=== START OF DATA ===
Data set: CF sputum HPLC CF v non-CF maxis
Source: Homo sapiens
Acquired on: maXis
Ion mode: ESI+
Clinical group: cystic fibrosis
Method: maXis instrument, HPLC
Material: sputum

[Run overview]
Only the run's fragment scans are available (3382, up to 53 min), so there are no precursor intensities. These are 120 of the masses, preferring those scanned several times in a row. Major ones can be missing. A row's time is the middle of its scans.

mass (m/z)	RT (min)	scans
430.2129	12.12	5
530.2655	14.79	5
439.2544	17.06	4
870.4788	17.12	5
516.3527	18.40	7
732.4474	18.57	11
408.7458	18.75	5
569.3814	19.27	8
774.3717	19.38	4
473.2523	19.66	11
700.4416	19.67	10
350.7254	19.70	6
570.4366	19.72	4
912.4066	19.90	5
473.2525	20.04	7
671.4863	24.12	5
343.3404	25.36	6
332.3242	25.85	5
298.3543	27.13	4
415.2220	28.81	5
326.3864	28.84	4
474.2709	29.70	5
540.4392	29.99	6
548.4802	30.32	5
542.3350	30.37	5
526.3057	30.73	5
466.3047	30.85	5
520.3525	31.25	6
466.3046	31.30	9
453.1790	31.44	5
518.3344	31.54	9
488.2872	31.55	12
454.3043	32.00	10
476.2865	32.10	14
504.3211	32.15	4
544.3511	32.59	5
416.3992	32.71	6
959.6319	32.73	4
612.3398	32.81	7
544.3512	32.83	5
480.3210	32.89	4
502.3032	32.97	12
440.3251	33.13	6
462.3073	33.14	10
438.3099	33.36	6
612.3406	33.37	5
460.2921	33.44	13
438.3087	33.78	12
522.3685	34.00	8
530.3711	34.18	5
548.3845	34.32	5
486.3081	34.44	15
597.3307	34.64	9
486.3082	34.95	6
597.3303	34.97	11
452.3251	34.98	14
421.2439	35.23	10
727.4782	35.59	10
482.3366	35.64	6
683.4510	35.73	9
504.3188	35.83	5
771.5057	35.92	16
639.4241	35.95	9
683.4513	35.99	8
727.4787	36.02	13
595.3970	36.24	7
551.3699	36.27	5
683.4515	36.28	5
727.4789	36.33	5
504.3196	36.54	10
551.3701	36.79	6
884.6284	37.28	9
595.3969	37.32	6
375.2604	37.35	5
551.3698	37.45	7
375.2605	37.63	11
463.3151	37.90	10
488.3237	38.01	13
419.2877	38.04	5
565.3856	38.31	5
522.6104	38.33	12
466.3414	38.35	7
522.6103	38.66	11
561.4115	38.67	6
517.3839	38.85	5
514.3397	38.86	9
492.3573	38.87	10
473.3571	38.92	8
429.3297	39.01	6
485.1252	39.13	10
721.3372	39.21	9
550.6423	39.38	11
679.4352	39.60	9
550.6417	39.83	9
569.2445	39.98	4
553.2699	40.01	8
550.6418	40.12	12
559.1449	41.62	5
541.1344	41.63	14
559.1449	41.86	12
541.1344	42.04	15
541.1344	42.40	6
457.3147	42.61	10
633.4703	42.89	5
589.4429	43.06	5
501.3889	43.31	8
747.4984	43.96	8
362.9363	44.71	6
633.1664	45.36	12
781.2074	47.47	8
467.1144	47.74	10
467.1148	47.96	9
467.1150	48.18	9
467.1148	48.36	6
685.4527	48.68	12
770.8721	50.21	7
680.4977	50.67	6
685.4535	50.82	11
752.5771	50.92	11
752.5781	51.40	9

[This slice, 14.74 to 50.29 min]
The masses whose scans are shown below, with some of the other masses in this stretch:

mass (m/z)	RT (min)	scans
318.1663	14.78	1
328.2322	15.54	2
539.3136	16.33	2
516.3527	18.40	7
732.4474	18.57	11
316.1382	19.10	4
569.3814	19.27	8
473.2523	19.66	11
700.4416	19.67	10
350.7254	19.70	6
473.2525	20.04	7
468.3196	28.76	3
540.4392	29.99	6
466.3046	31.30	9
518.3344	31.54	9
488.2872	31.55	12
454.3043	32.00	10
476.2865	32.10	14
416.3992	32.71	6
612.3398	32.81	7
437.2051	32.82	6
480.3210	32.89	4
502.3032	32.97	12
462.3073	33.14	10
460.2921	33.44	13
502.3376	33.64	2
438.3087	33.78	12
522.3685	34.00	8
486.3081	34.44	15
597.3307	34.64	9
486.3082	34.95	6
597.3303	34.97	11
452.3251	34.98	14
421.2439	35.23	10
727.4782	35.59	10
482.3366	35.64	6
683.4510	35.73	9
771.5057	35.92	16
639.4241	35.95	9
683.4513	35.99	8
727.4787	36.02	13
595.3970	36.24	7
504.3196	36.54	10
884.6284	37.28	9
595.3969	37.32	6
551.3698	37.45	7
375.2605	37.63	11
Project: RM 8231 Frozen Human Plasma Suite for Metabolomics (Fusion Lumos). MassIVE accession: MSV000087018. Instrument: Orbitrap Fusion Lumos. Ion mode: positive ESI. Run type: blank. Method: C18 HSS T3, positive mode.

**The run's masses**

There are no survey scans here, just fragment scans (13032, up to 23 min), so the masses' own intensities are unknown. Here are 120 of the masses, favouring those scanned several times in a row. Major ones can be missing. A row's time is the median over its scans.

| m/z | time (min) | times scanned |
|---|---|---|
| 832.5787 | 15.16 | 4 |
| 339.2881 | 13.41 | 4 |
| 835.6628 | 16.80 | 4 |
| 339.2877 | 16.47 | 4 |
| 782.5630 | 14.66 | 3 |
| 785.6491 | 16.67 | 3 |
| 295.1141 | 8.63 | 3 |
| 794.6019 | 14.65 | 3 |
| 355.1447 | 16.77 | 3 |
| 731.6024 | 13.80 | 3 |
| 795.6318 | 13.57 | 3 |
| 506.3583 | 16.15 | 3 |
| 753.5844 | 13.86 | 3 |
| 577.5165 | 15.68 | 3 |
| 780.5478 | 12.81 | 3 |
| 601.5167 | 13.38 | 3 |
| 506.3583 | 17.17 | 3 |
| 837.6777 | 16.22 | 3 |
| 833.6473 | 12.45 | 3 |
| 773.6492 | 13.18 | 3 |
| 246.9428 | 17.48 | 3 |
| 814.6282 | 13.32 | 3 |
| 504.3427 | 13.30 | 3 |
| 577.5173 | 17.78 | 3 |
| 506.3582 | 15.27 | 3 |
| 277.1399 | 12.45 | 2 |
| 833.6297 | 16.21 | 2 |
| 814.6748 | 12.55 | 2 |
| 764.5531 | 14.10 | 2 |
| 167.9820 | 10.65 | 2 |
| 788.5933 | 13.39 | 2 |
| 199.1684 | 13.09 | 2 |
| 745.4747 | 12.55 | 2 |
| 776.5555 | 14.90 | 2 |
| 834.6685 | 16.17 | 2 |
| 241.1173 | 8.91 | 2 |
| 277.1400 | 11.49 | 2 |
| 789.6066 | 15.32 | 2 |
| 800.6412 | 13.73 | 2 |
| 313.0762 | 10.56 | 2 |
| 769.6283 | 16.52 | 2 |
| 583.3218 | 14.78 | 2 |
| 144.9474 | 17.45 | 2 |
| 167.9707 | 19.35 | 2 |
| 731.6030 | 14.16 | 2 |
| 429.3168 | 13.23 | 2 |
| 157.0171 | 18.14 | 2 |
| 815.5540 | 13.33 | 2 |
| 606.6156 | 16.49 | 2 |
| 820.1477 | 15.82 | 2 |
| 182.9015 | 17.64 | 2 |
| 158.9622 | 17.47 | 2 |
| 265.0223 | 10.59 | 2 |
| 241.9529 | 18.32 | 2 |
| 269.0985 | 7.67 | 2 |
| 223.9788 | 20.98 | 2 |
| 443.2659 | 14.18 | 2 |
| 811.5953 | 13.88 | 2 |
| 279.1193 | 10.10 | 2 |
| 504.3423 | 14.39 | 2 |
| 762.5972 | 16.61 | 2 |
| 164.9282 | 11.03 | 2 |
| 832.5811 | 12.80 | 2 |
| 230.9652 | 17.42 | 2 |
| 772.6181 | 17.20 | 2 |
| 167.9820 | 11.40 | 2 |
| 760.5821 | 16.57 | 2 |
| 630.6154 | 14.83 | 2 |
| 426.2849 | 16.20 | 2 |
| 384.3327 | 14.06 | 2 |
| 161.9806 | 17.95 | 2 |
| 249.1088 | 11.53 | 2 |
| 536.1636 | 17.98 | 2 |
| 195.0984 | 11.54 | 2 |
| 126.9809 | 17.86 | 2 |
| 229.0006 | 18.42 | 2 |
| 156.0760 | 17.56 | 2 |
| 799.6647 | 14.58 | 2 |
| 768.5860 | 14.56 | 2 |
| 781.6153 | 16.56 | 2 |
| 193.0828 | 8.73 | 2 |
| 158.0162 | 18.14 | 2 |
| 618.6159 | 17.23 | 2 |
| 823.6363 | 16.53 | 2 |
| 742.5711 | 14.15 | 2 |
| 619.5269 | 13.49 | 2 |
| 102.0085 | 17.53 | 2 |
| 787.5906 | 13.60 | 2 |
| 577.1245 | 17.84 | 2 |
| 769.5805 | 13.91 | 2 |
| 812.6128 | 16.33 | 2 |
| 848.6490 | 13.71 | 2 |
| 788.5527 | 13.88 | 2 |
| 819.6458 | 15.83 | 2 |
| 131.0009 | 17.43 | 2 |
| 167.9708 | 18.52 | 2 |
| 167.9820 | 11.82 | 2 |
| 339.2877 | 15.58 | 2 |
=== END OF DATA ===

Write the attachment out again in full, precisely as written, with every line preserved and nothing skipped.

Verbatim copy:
Data set: CF sputum HPLC CF v non-CF maxis
Source: Homo sapiens
Acquired on: maXis
Ion mode: ESI+
Clinical group: cystic fibrosis
Method: maXis instrument, HPLC
Material: sputum

[Run overview]
Only the run's fragment scans are available (3382, up to 53 min), so there are no precursor intensities. These are 120 of the masses, preferring those scanned several times in a row. Major ones can be missing. A row's time is the middle of its scans.

mass (m/z)	RT (min)	scans
430.2129	12.12	5
530.2655	14.79	5
439.2544	17.06	4
870.4788	17.12	5
516.3527	18.40	7
732.4474	18.57	11
408.7458	18.75	5
569.3814	19.27	8
774.3717	19.38	4
473.2523	19.66	11
700.4416	19.67	10
350.7254	19.70	6
570.4366	19.72	4
912.4066	19.90	5
473.2525	20.04	7
671.4863	24.12	5
343.3404	25.36	6
332.3242	25.85	5
298.3543	27.13	4
415.2220	28.81	5
326.3864	28.84	4
474.2709	29.70	5
540.4392	29.99	6
548.4802	30.32	5
542.3350	30.37	5
526.3057	30.73	5
466.3047	30.85	5
520.3525	31.25	6
466.3046	31.30	9
453.1790	31.44	5
518.3344	31.54	9
488.2872	31.55	12
454.3043	32.00	10
476.2865	32.10	14
504.3211	32.15	4
544.3511	32.59	5
416.3992	32.71	6
959.6319	32.73	4
612.3398	32.81	7
544.3512	32.83	5
480.3210	32.89	4
502.3032	32.97	12
440.3251	33.13	6
462.3073	33.14	10
438.3099	33.36	6
612.3406	33.37	5
460.2921	33.44	13
438.3087	33.78	12
522.3685	34.00	8
530.3711	34.18	5
548.3845	34.32	5
486.3081	34.44	15
597.3307	34.64	9
486.3082	34.95	6
597.3303	34.97	11
452.3251	34.98	14
421.2439	35.23	10
727.4782	35.59	10
482.3366	35.64	6
683.4510	35.73	9
504.3188	35.83	5
771.5057	35.92	16
639.4241	35.95	9
683.4513	35.99	8
727.4787	36.02	13
595.3970	36.24	7
551.3699	36.27	5
683.4515	36.28	5
727.4789	36.33	5
504.3196	36.54	10
551.3701	36.79	6
884.6284	37.28	9
595.3969	37.32	6
375.2604	37.35	5
551.3698	37.45	7
375.2605	37.63	11
463.3151	37.90	10
488.3237	38.01	13
419.2877	38.04	5
565.3856	38.31	5
522.6104	38.33	12
466.3414	38.35	7
522.6103	38.66	11
561.4115	38.67	6
517.3839	38.85	5
514.3397	38.86	9
492.3573	38.87	10
473.3571	38.92	8
429.3297	39.01	6
485.1252	39.13	10
721.3372	39.21	9
550.6423	39.38	11
679.4352	39.60	9
550.6417	39.83	9
569.2445	39.98	4
553.2699	40.01	8
550.6418	40.12	12
559.1449	41.62	5
541.1344	41.63	14
559.1449	41.86	12
541.1344	42.04	15
541.1344	42.40	6
457.3147	42.61	10
633.4703	42.89	5
589.4429	43.06	5
501.3889	43.31	8
747.4984	43.96	8
362.9363	44.71	6
633.1664	45.36	12
781.2074	47.47	8
467.1144	47.74	10
467.1148	47.96	9
467.1150	48.18	9
467.1148	48.36	6
685.4527	48.68	12
770.8721	50.21	7
680.4977	50.67	6
685.4535	50.82	11
752.5771	50.92	11
752.5781	51.40	9

[This slice, 14.74 to 50.29 min]
The masses whose scans are shown below, with some of the other masses in this stretch:

mass (m/z)	RT (min)	scans
318.1663	14.78	1
328.2322	15.54	2
539.3136	16.33	2
516.3527	18.40	7
732.4474	18.57	11
316.1382	19.10	4
569.3814	19.27	8
473.2523	19.66	11
700.4416	19.67	10
350.7254	19.70	6
473.2525	20.04	7
468.3196	28.76	3
540.4392	29.99	6
466.3046	31.30	9
518.3344	31.54	9
488.2872	31.55	12
454.3043	32.00	10
476.2865	32.10	14
416.3992	32.71	6
612.3398	32.81	7
437.2051	32.82	6
480.3210	32.89	4
502.3032	32.97	12
462.3073	33.14	10
460.2921	33.44	13
502.3376	33.64	2
438.3087	33.78	12
522.3685	34.00	8
486.3081	34.44	15
597.3307	34.64	9
486.3082	34.95	6
597.3303	34.97	11
452.3251	34.98	14
421.2439	35.23	10
727.4782	35.59	10
482.3366	35.64	6
683.4510	35.73	9
771.5057	35.92	16
639.4241	35.95	9
683.4513	35.99	8
727.4787	36.02	13
595.3970	36.24	7
504.3196	36.54	10
884.6284	37.28	9
595.3969	37.32	6
551.3698	37.45	7
375.2605	37.63	11
Project: RM 8231 Frozen Human Plasma Suite for Metabolomics (Fusion Lumos). MassIVE accession: MSV000087018. Instrument: Orbitrap Fusion Lumos. Ion mode: positive ESI. Run type: blank. Method: C18 HSS T3, positive mode.

**The run's masses**

There are no survey scans here, just fragment scans (13032, up to 23 min), so the masses' own intensities are unknown. Here are 120 of the masses, favouring those scanned several times in a row. Major ones can be missing. A row's time is the median over its scans.

| m/z | time (min) | times scanned |
|---|---|---|
| 832.5787 | 15.16 | 4 |
| 339.2881 | 13.41 | 4 |
| 835.6628 | 16.80 | 4 |
| 339.2877 | 16.47 | 4 |
| 782.5630 | 14.66 | 3 |
| 785.6491 | 16.67 | 3 |
| 295.1141 | 8.63 | 3 |
| 794.6019 | 14.65 | 3 |
| 355.1447 | 16.77 | 3 |
| 731.6024 | 13.80 | 3 |
| 795.6318 | 13.57 | 3 |
| 506.3583 | 16.15 | 3 |
| 753.5844 | 13.86 | 3 |
| 577.5165 | 15.68 | 3 |
| 780.5478 | 12.81 | 3 |
| 601.5167 | 13.38 | 3 |
| 506.3583 | 17.17 | 3 |
| 837.6777 | 16.22 | 3 |
| 833.6473 | 12.45 | 3 |
| 773.6492 | 13.18 | 3 |
| 246.9428 | 17.48 | 3 |
| 814.6282 | 13.32 | 3 |
| 504.3427 | 13.30 | 3 |
| 577.5173 | 17.78 | 3 |
| 506.3582 | 15.27 | 3 |
| 277.1399 | 12.45 | 2 |
| 833.6297 | 16.21 | 2 |
| 814.6748 | 12.55 | 2 |
| 764.5531 | 14.10 | 2 |
| 167.9820 | 10.65 | 2 |
| 788.5933 | 13.39 | 2 |
| 199.1684 | 13.09 | 2 |
| 745.4747 | 12.55 | 2 |
| 776.5555 | 14.90 | 2 |
| 834.6685 | 16.17 | 2 |
| 241.1173 | 8.91 | 2 |
| 277.1400 | 11.49 | 2 |
| 789.6066 | 15.32 | 2 |
| 800.6412 | 13.73 | 2 |
| 313.0762 | 10.56 | 2 |
| 769.6283 | 16.52 | 2 |
| 583.3218 | 14.78 | 2 |
| 144.9474 | 17.45 | 2 |
| 167.9707 | 19.35 | 2 |
| 731.6030 | 14.16 | 2 |
| 429.3168 | 13.23 | 2 |
| 157.0171 | 18.14 | 2 |
| 815.5540 | 13.33 | 2 |
| 606.6156 | 16.49 | 2 |
| 820.1477 | 15.82 | 2 |
| 182.9015 | 17.64 | 2 |
| 158.9622 | 17.47 | 2 |
| 265.0223 | 10.59 | 2 |
| 241.9529 | 18.32 | 2 |
| 269.0985 | 7.67 | 2 |
| 223.9788 | 20.98 | 2 |
| 443.2659 | 14.18 | 2 |
| 811.5953 | 13.88 | 2 |
| 279.1193 | 10.10 | 2 |
| 504.3423 | 14.39 | 2 |
| 762.5972 | 16.61 | 2 |
| 164.9282 | 11.03 | 2 |
| 832.5811 | 12.80 | 2 |
| 230.9652 | 17.42 | 2 |
| 772.6181 | 17.20 | 2 |
| 167.9820 | 11.40 | 2 |
| 760.5821 | 16.57 | 2 |
| 630.6154 | 14.83 | 2 |
| 426.2849 | 16.20 | 2 |
| 384.3327 | 14.06 | 2 |
| 161.9806 | 17.95 | 2 |
| 249.1088 | 11.53 | 2 |
| 536.1636 | 17.98 | 2 |
| 195.0984 | 11.54 | 2 |
| 126.9809 | 17.86 | 2 |
| 229.0006 | 18.42 | 2 |
| 156.0760 | 17.56 | 2 |
| 799.6647 | 14.58 | 2 |
| 768.5860 | 14.56 | 2 |
| 781.6153 | 16.56 | 2 |
| 193.0828 | 8.73 | 2 |
| 158.0162 | 18.14 | 2 |
| 618.6159 | 17.23 | 2 |
| 823.6363 | 16.53 | 2 |
| 742.5711 | 14.15 | 2 |
| 619.5269 | 13.49 | 2 |
| 102.0085 | 17.53 | 2 |
| 787.5906 | 13.60 | 2 |
| 577.1245 | 17.84 | 2 |
| 769.5805 | 13.91 | 2 |
| 812.6128 | 16.33 | 2 |
| 848.6490 | 13.71 | 2 |
| 788.5527 | 13.88 | 2 |
| 819.6458 | 15.83 | 2 |
| 131.0009 | 17.43 | 2 |
| 167.9708 | 18.52 | 2 |
| 167.9820 | 11.82 | 2 |
| 339.2877 | 15.58 | 2 |